“The chorus must continue to ensure science is not taken for granted”
Annapolis, MD; March 19, 2018—As a continuing advocate for the role of science in advancing human society, the Entomological Society of America has reaffirmed its support of the March for Science in 2018.
ESA was an early supporter of this grassroots movement in 2017, and entomologists turned out in droves to march for science in both Washington, DC, and satellite locations around the world. This year, ESA has committed once again as a partner for the 2018 March for Science, which will take place April 14.
“A year ago we saw a groundswell of voices rise up to assert science’s place as a crucial pillar of societal progress. That chorus must continue to ensure science is not taken for granted,” says Michael Parrella, Ph.D., president of ESA and dean of the College of Agricultural and Life Sciences at the University of Idaho. “We encourage entomologists to engage in this celebration of science again in 2018 and to carry that energy forward into sustained public engagement and outreach.”
To foster enthusiasm for entomologists’ civic engagement, ESA has again commissioned promotional artwork from entomologist, artist, and ESA member Carly Tribull, Ph.D. Her illustrations will be available as posters, buttons, and stickers for entomologists participating in the March for Science in Washington, DC, and other locations. (Interested participants may download the poster as a PDF and request buttons and stickers by contacting firstname.lastname@example.org.)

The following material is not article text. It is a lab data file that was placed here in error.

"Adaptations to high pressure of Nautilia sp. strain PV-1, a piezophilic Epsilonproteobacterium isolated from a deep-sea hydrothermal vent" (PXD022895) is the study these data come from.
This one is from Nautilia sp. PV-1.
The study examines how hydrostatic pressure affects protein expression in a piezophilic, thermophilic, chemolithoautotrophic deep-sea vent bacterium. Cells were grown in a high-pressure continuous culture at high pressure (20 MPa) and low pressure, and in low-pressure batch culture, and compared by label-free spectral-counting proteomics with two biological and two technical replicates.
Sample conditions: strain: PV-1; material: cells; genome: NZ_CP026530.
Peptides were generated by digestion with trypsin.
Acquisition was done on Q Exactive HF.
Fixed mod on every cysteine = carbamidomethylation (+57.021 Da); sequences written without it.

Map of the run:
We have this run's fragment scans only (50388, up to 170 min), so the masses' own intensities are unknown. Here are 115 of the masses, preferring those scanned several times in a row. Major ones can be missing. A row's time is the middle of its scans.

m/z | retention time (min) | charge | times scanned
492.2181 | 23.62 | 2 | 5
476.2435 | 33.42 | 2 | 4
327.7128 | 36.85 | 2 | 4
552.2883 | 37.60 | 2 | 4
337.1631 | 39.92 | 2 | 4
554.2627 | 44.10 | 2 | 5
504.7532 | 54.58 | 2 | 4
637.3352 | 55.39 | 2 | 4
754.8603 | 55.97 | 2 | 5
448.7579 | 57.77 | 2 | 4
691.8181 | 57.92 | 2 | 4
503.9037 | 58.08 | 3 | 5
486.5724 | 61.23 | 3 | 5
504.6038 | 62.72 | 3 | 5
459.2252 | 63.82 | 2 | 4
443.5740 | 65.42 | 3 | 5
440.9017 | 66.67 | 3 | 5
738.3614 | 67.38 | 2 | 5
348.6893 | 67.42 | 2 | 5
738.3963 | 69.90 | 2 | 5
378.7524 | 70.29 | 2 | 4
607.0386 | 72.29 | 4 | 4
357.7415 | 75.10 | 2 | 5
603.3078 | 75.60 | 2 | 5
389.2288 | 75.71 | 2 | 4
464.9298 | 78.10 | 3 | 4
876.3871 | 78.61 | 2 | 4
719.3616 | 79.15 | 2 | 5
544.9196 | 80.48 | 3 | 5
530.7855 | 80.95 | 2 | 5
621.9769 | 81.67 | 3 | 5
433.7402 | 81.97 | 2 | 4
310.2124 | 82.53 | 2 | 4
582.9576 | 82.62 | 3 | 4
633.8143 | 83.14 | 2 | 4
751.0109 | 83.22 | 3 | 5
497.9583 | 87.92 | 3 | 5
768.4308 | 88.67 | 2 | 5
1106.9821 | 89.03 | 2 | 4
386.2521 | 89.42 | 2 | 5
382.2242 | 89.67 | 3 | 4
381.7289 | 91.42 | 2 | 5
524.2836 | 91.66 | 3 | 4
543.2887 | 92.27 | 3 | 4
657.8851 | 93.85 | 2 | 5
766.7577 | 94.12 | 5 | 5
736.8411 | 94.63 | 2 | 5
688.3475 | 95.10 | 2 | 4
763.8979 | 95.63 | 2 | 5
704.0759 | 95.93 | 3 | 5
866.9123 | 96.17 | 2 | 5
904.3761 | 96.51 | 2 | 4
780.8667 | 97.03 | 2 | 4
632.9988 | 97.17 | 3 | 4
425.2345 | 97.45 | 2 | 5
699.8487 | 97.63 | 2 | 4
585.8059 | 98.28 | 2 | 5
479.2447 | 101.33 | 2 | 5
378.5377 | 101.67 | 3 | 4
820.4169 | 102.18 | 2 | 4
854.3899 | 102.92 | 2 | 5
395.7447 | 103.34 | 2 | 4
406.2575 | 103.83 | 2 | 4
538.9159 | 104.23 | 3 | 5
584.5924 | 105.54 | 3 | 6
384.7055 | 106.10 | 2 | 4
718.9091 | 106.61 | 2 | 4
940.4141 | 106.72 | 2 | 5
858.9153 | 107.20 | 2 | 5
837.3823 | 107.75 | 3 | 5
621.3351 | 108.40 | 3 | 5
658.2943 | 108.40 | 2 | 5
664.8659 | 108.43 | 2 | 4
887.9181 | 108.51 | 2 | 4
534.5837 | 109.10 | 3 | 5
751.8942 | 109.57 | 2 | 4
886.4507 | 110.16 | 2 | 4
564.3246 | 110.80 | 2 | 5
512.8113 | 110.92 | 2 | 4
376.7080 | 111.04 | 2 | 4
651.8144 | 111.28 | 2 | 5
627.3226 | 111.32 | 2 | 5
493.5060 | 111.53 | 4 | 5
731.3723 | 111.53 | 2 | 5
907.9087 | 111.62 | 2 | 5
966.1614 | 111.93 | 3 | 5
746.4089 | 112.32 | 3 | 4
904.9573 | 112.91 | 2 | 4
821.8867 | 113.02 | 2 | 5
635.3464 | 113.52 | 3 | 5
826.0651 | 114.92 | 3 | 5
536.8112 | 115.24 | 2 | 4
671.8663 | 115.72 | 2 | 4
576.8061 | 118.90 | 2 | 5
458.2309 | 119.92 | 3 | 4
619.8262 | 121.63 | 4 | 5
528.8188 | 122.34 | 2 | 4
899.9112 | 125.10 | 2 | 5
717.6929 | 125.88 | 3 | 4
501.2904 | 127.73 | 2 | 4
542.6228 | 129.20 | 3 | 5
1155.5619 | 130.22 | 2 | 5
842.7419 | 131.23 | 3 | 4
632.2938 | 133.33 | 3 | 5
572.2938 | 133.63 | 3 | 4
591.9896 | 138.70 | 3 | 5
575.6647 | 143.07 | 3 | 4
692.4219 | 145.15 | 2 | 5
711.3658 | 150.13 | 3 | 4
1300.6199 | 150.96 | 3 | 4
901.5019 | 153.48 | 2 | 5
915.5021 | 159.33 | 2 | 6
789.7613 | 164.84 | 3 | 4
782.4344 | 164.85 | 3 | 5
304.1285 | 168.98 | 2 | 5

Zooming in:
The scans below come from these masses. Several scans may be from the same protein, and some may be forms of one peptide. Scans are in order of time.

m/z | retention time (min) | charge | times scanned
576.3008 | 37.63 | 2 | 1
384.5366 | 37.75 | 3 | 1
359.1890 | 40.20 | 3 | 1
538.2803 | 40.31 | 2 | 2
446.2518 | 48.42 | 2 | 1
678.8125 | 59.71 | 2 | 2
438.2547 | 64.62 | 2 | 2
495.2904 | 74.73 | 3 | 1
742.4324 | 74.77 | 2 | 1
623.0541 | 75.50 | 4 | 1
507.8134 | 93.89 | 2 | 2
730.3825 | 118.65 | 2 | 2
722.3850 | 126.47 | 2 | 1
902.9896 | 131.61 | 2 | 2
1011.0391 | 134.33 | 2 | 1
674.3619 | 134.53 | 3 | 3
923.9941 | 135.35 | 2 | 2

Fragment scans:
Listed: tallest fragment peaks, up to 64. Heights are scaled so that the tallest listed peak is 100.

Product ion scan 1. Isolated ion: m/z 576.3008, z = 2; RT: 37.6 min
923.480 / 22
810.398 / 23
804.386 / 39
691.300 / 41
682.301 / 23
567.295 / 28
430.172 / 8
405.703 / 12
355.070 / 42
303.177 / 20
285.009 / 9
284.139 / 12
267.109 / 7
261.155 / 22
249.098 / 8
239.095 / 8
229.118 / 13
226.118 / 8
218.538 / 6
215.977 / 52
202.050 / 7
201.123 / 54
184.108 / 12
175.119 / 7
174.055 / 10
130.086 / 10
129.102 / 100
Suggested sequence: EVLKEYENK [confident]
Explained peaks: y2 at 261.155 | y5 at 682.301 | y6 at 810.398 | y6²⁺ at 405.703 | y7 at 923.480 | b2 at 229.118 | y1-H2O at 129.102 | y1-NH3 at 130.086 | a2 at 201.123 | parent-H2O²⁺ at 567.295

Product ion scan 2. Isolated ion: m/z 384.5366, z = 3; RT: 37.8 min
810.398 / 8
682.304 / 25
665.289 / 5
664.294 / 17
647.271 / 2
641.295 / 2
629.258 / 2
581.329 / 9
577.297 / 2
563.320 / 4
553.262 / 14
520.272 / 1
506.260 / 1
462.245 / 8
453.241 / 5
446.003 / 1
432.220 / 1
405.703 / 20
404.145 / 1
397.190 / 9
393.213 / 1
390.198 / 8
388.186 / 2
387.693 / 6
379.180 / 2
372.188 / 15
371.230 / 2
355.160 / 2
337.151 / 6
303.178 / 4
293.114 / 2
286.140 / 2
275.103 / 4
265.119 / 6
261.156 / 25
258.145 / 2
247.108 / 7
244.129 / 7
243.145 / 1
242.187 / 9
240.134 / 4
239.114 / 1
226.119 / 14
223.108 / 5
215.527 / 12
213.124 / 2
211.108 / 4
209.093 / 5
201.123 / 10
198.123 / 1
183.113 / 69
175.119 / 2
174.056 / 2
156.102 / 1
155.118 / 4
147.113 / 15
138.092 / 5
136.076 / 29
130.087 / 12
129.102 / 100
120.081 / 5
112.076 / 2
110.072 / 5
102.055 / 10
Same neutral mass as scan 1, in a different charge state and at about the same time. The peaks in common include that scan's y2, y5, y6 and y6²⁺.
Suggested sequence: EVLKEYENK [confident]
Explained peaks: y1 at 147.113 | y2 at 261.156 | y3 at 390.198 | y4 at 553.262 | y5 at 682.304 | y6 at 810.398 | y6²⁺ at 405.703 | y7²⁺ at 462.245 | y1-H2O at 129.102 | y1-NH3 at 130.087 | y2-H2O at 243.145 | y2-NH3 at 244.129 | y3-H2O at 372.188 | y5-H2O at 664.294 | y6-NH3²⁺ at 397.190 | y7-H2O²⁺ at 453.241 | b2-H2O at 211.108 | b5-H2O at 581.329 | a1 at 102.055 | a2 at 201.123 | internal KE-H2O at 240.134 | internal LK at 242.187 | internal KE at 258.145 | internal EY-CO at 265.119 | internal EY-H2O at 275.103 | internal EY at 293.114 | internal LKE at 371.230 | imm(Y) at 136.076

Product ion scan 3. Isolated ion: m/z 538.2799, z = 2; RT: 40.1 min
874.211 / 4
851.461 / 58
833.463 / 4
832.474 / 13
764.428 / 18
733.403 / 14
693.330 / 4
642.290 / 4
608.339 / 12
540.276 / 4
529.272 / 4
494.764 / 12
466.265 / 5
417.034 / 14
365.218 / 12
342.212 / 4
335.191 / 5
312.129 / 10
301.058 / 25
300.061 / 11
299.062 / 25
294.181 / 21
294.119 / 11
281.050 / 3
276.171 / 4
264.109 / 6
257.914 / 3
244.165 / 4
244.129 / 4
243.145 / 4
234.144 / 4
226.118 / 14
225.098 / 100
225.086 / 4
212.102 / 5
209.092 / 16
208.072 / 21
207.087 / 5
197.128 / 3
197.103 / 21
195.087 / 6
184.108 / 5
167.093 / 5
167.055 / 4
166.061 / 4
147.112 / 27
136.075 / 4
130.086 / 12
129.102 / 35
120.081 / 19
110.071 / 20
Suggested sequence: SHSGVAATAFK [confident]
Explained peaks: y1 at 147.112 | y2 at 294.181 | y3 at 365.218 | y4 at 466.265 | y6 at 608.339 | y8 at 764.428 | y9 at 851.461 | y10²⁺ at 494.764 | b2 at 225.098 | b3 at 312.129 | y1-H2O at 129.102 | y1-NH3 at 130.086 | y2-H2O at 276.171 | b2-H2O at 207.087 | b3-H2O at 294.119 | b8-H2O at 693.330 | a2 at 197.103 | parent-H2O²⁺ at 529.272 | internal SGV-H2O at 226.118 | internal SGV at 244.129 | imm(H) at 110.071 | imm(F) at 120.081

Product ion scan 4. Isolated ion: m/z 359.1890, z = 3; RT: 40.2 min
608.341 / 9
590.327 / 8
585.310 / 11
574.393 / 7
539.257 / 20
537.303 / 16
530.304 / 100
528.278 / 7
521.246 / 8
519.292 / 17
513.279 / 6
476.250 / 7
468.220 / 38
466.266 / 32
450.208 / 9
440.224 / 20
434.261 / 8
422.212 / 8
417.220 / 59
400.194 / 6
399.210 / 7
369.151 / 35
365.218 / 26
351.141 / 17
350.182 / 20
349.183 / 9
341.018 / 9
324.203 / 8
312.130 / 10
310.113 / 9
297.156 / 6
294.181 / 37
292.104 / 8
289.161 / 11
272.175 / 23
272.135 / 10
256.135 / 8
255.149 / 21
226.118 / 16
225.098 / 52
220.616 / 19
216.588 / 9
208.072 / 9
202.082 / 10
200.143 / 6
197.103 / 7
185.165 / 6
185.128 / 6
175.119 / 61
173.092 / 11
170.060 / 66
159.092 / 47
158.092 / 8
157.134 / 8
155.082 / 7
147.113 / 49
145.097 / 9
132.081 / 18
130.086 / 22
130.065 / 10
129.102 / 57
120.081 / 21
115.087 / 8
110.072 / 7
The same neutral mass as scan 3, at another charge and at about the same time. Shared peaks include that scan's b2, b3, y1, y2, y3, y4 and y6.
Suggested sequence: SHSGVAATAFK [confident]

In addition, ESA will also support and send delegates to the March for Science SIGNS Summit, July 6-8, in Chicago.
The guiding principles of ESA, a non-partisan scientific society, recognize that the discipline of entomology is global, that all of its members must be able to participate fully in the organization, and that entomologists must collaborate with government and the public to maximize the positive benefits insect science offers to the world. The stated goals and principles of the March for Science align closely with these strategic principles of ESA.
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ABOUT: ESA is the largest organization in the world serving the professional and scientific needs of entomologists and people in related disciplines. Founded in 1889, ESA today has nearly 7,000 members affiliated with educational institutions, health agencies, private industry, and government. Headquartered in Annapolis, Maryland, the Society stands ready as a non-partisan scientific and educational resource for all insect-related topics. For more information, visit www.entsoc.org.